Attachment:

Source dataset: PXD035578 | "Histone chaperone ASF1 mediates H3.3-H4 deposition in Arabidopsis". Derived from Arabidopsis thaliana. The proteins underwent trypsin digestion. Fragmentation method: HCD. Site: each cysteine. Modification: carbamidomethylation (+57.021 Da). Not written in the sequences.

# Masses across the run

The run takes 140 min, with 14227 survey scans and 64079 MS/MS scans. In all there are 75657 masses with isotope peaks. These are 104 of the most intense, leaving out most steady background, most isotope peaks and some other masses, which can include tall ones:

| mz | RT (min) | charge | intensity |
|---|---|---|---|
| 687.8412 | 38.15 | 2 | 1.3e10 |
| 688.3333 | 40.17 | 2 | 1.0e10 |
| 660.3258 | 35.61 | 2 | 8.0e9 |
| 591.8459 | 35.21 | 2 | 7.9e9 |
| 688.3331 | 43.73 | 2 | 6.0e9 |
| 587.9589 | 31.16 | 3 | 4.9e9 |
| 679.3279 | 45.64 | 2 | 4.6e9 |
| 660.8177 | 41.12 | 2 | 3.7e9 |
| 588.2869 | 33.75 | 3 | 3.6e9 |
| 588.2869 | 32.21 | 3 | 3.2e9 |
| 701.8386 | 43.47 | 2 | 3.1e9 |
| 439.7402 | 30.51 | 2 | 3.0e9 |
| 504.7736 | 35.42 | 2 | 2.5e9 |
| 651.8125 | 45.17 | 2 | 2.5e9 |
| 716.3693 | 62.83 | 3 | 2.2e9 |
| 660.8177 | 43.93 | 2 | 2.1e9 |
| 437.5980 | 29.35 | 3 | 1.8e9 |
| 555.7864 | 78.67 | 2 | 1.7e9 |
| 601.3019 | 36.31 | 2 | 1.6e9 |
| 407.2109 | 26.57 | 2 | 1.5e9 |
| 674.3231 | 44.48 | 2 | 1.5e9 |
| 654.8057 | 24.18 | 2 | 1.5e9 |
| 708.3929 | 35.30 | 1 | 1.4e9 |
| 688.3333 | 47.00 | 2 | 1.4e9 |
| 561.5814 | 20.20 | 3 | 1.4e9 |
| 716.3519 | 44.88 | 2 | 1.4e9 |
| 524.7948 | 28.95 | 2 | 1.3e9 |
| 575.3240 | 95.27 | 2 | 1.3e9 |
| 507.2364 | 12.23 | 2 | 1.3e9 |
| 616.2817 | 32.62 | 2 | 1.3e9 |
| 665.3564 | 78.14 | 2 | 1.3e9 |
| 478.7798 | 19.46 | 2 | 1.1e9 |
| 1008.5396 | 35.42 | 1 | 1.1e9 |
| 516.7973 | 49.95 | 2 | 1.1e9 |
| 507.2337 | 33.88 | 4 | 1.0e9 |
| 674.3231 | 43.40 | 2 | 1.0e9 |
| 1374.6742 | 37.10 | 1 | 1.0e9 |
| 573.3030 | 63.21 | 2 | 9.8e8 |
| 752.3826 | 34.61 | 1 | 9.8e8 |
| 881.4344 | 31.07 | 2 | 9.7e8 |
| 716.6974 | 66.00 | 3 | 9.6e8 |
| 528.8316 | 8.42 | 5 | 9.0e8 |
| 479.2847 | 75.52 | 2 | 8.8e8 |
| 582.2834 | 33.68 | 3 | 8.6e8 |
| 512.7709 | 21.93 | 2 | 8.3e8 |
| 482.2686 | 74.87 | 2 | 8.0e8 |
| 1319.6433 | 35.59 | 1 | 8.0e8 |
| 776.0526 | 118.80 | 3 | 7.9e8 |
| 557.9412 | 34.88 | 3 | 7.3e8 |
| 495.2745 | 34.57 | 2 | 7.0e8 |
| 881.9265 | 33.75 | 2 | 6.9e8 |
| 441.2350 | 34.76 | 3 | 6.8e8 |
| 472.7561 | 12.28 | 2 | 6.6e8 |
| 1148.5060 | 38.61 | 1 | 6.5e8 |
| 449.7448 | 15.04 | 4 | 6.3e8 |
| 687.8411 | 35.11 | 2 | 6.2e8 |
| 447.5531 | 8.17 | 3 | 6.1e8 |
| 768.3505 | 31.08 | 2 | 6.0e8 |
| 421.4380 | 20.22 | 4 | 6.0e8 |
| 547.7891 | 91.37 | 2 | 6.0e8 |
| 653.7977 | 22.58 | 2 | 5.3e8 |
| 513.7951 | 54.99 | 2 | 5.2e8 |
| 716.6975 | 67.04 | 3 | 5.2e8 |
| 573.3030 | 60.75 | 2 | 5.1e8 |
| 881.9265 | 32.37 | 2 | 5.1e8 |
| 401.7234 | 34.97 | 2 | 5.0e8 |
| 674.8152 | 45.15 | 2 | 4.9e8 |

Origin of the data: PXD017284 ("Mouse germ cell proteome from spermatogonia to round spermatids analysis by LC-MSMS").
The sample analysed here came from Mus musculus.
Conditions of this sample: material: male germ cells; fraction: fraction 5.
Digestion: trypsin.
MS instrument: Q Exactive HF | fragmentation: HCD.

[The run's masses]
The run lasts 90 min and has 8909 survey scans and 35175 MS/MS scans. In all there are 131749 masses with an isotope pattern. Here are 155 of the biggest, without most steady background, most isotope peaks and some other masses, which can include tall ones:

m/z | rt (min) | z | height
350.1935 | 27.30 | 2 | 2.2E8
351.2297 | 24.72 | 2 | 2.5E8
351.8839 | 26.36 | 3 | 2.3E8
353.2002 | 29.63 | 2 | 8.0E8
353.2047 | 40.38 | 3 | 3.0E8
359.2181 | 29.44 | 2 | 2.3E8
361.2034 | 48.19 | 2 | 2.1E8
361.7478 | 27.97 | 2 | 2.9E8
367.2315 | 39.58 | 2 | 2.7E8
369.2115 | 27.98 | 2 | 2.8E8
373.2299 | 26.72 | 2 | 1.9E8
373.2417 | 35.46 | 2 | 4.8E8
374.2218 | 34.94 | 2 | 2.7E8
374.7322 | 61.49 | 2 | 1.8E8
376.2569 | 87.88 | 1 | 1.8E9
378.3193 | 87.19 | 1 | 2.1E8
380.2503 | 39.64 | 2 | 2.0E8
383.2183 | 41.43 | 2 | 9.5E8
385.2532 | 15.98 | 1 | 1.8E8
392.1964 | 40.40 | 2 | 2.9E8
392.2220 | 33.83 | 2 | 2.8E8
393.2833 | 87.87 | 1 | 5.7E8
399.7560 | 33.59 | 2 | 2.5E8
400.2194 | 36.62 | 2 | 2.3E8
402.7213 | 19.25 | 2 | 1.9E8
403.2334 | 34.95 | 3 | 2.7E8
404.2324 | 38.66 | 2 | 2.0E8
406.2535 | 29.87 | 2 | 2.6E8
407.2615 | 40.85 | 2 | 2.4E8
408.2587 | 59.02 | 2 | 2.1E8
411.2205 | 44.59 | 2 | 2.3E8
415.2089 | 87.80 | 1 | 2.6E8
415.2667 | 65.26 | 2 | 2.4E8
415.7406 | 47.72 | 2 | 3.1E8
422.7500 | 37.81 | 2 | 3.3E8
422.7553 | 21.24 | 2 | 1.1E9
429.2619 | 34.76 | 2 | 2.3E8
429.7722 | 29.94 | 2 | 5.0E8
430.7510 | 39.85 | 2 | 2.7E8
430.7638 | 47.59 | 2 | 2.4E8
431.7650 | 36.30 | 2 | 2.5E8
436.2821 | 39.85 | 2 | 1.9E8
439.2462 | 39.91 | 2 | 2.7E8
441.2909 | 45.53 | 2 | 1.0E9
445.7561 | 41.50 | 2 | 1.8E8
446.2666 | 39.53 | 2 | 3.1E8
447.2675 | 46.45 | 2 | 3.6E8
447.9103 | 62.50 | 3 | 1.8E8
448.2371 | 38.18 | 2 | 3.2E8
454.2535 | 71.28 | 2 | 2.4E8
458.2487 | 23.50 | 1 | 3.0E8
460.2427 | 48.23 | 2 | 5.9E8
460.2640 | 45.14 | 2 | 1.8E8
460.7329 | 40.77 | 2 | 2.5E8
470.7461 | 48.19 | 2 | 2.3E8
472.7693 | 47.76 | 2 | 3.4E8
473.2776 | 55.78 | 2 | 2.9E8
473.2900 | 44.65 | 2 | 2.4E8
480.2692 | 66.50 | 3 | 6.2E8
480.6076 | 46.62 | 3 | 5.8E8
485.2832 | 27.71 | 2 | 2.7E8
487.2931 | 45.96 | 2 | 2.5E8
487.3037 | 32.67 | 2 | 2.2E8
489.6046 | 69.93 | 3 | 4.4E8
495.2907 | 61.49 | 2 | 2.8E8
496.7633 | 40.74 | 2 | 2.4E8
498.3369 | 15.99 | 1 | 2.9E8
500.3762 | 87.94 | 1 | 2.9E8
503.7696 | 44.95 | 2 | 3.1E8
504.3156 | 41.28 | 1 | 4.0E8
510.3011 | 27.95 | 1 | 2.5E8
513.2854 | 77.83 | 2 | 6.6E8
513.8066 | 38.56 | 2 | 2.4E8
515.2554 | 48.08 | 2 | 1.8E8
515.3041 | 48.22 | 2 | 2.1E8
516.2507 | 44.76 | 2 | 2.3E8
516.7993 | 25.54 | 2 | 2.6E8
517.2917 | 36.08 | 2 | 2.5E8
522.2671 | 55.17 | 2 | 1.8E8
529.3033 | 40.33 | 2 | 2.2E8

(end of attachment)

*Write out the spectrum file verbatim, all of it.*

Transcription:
Source dataset: PXD035578 | "Histone chaperone ASF1 mediates H3.3-H4 deposition in Arabidopsis". Derived from Arabidopsis thaliana. The proteins underwent trypsin digestion. Fragmentation method: HCD. Site: each cysteine. Modification: carbamidomethylation (+57.021 Da). Not written in the sequences.

# Masses across the run

The run takes 140 min, with 14227 survey scans and 64079 MS/MS scans. In all there are 75657 masses with isotope peaks. These are 104 of the most intense, leaving out most steady background, most isotope peaks and some other masses, which can include tall ones:

| mz | RT (min) | charge | intensity |
|---|---|---|---|
| 687.8412 | 38.15 | 2 | 1.3e10 |
| 688.3333 | 40.17 | 2 | 1.0e10 |
| 660.3258 | 35.61 | 2 | 8.0e9 |
| 591.8459 | 35.21 | 2 | 7.9e9 |
| 688.3331 | 43.73 | 2 | 6.0e9 |
| 587.9589 | 31.16 | 3 | 4.9e9 |
| 679.3279 | 45.64 | 2 | 4.6e9 |
| 660.8177 | 41.12 | 2 | 3.7e9 |
| 588.2869 | 33.75 | 3 | 3.6e9 |
| 588.2869 | 32.21 | 3 | 3.2e9 |
| 701.8386 | 43.47 | 2 | 3.1e9 |
| 439.7402 | 30.51 | 2 | 3.0e9 |
| 504.7736 | 35.42 | 2 | 2.5e9 |
| 651.8125 | 45.17 | 2 | 2.5e9 |
| 716.3693 | 62.83 | 3 | 2.2e9 |
| 660.8177 | 43.93 | 2 | 2.1e9 |
| 437.5980 | 29.35 | 3 | 1.8e9 |
| 555.7864 | 78.67 | 2 | 1.7e9 |
| 601.3019 | 36.31 | 2 | 1.6e9 |
| 407.2109 | 26.57 | 2 | 1.5e9 |
| 674.3231 | 44.48 | 2 | 1.5e9 |
| 654.8057 | 24.18 | 2 | 1.5e9 |
| 708.3929 | 35.30 | 1 | 1.4e9 |
| 688.3333 | 47.00 | 2 | 1.4e9 |
| 561.5814 | 20.20 | 3 | 1.4e9 |
| 716.3519 | 44.88 | 2 | 1.4e9 |
| 524.7948 | 28.95 | 2 | 1.3e9 |
| 575.3240 | 95.27 | 2 | 1.3e9 |
| 507.2364 | 12.23 | 2 | 1.3e9 |
| 616.2817 | 32.62 | 2 | 1.3e9 |
| 665.3564 | 78.14 | 2 | 1.3e9 |
| 478.7798 | 19.46 | 2 | 1.1e9 |
| 1008.5396 | 35.42 | 1 | 1.1e9 |
| 516.7973 | 49.95 | 2 | 1.1e9 |
| 507.2337 | 33.88 | 4 | 1.0e9 |
| 674.3231 | 43.40 | 2 | 1.0e9 |
| 1374.6742 | 37.10 | 1 | 1.0e9 |
| 573.3030 | 63.21 | 2 | 9.8e8 |
| 752.3826 | 34.61 | 1 | 9.8e8 |
| 881.4344 | 31.07 | 2 | 9.7e8 |
| 716.6974 | 66.00 | 3 | 9.6e8 |
| 528.8316 | 8.42 | 5 | 9.0e8 |
| 479.2847 | 75.52 | 2 | 8.8e8 |
| 582.2834 | 33.68 | 3 | 8.6e8 |
| 512.7709 | 21.93 | 2 | 8.3e8 |
| 482.2686 | 74.87 | 2 | 8.0e8 |
| 1319.6433 | 35.59 | 1 | 8.0e8 |
| 776.0526 | 118.80 | 3 | 7.9e8 |
| 557.9412 | 34.88 | 3 | 7.3e8 |
| 495.2745 | 34.57 | 2 | 7.0e8 |
| 881.9265 | 33.75 | 2 | 6.9e8 |
| 441.2350 | 34.76 | 3 | 6.8e8 |
| 472.7561 | 12.28 | 2 | 6.6e8 |
| 1148.5060 | 38.61 | 1 | 6.5e8 |
| 449.7448 | 15.04 | 4 | 6.3e8 |
| 687.8411 | 35.11 | 2 | 6.2e8 |
| 447.5531 | 8.17 | 3 | 6.1e8 |
| 768.3505 | 31.08 | 2 | 6.0e8 |
| 421.4380 | 20.22 | 4 | 6.0e8 |
| 547.7891 | 91.37 | 2 | 6.0e8 |
| 653.7977 | 22.58 | 2 | 5.3e8 |
| 513.7951 | 54.99 | 2 | 5.2e8 |
| 716.6975 | 67.04 | 3 | 5.2e8 |
| 573.3030 | 60.75 | 2 | 5.1e8 |
| 881.9265 | 32.37 | 2 | 5.1e8 |
| 401.7234 | 34.97 | 2 | 5.0e8 |
| 674.8152 | 45.15 | 2 | 4.9e8 |

Origin of the data: PXD017284 ("Mouse germ cell proteome from spermatogonia to round spermatids analysis by LC-MSMS").
The sample analysed here came from Mus musculus.
Conditions of this sample: material: male germ cells; fraction: fraction 5.
Digestion: trypsin.
MS instrument: Q Exactive HF | fragmentation: HCD.

[The run's masses]
The run lasts 90 min and has 8909 survey scans and 35175 MS/MS scans. In all there are 131749 masses with an isotope pattern. Here are 155 of the biggest, without most steady background, most isotope peaks and some other masses, which can include tall ones:

m/z | rt (min) | z | height
350.1935 | 27.30 | 2 | 2.2E8
351.2297 | 24.72 | 2 | 2.5E8
351.8839 | 26.36 | 3 | 2.3E8
353.2002 | 29.63 | 2 | 8.0E8
353.2047 | 40.38 | 3 | 3.0E8
359.2181 | 29.44 | 2 | 2.3E8
361.2034 | 48.19 | 2 | 2.1E8
361.7478 | 27.97 | 2 | 2.9E8
367.2315 | 39.58 | 2 | 2.7E8
369.2115 | 27.98 | 2 | 2.8E8
373.2299 | 26.72 | 2 | 1.9E8
373.2417 | 35.46 | 2 | 4.8E8
374.2218 | 34.94 | 2 | 2.7E8
374.7322 | 61.49 | 2 | 1.8E8
376.2569 | 87.88 | 1 | 1.8E9
378.3193 | 87.19 | 1 | 2.1E8
380.2503 | 39.64 | 2 | 2.0E8
383.2183 | 41.43 | 2 | 9.5E8
385.2532 | 15.98 | 1 | 1.8E8
392.1964 | 40.40 | 2 | 2.9E8
392.2220 | 33.83 | 2 | 2.8E8
393.2833 | 87.87 | 1 | 5.7E8
399.7560 | 33.59 | 2 | 2.5E8
400.2194 | 36.62 | 2 | 2.3E8
402.7213 | 19.25 | 2 | 1.9E8
403.2334 | 34.95 | 3 | 2.7E8
404.2324 | 38.66 | 2 | 2.0E8
406.2535 | 29.87 | 2 | 2.6E8
407.2615 | 40.85 | 2 | 2.4E8
408.2587 | 59.02 | 2 | 2.1E8
411.2205 | 44.59 | 2 | 2.3E8
415.2089 | 87.80 | 1 | 2.6E8
415.2667 | 65.26 | 2 | 2.4E8
415.7406 | 47.72 | 2 | 3.1E8
422.7500 | 37.81 | 2 | 3.3E8
422.7553 | 21.24 | 2 | 1.1E9
429.2619 | 34.76 | 2 | 2.3E8
429.7722 | 29.94 | 2 | 5.0E8
430.7510 | 39.85 | 2 | 2.7E8
430.7638 | 47.59 | 2 | 2.4E8
431.7650 | 36.30 | 2 | 2.5E8
436.2821 | 39.85 | 2 | 1.9E8
439.2462 | 39.91 | 2 | 2.7E8
441.2909 | 45.53 | 2 | 1.0E9
445.7561 | 41.50 | 2 | 1.8E8
446.2666 | 39.53 | 2 | 3.1E8
447.2675 | 46.45 | 2 | 3.6E8
447.9103 | 62.50 | 3 | 1.8E8
448.2371 | 38.18 | 2 | 3.2E8
454.2535 | 71.28 | 2 | 2.4E8
458.2487 | 23.50 | 1 | 3.0E8
460.2427 | 48.23 | 2 | 5.9E8
460.2640 | 45.14 | 2 | 1.8E8
460.7329 | 40.77 | 2 | 2.5E8
470.7461 | 48.19 | 2 | 2.3E8
472.7693 | 47.76 | 2 | 3.4E8
473.2776 | 55.78 | 2 | 2.9E8
473.2900 | 44.65 | 2 | 2.4E8
480.2692 | 66.50 | 3 | 6.2E8
480.6076 | 46.62 | 3 | 5.8E8
485.2832 | 27.71 | 2 | 2.7E8
487.2931 | 45.96 | 2 | 2.5E8
487.3037 | 32.67 | 2 | 2.2E8
489.6046 | 69.93 | 3 | 4.4E8
495.2907 | 61.49 | 2 | 2.8E8
496.7633 | 40.74 | 2 | 2.4E8
498.3369 | 15.99 | 1 | 2.9E8
500.3762 | 87.94 | 1 | 2.9E8
503.7696 | 44.95 | 2 | 3.1E8
504.3156 | 41.28 | 1 | 4.0E8
510.3011 | 27.95 | 1 | 2.5E8
513.2854 | 77.83 | 2 | 6.6E8
513.8066 | 38.56 | 2 | 2.4E8
515.2554 | 48.08 | 2 | 1.8E8
515.3041 | 48.22 | 2 | 2.1E8
516.2507 | 44.76 | 2 | 2.3E8
516.7993 | 25.54 | 2 | 2.6E8
517.2917 | 36.08 | 2 | 2.5E8
522.2671 | 55.17 | 2 | 1.8E8
529.3033 | 40.33 | 2 | 2.2E8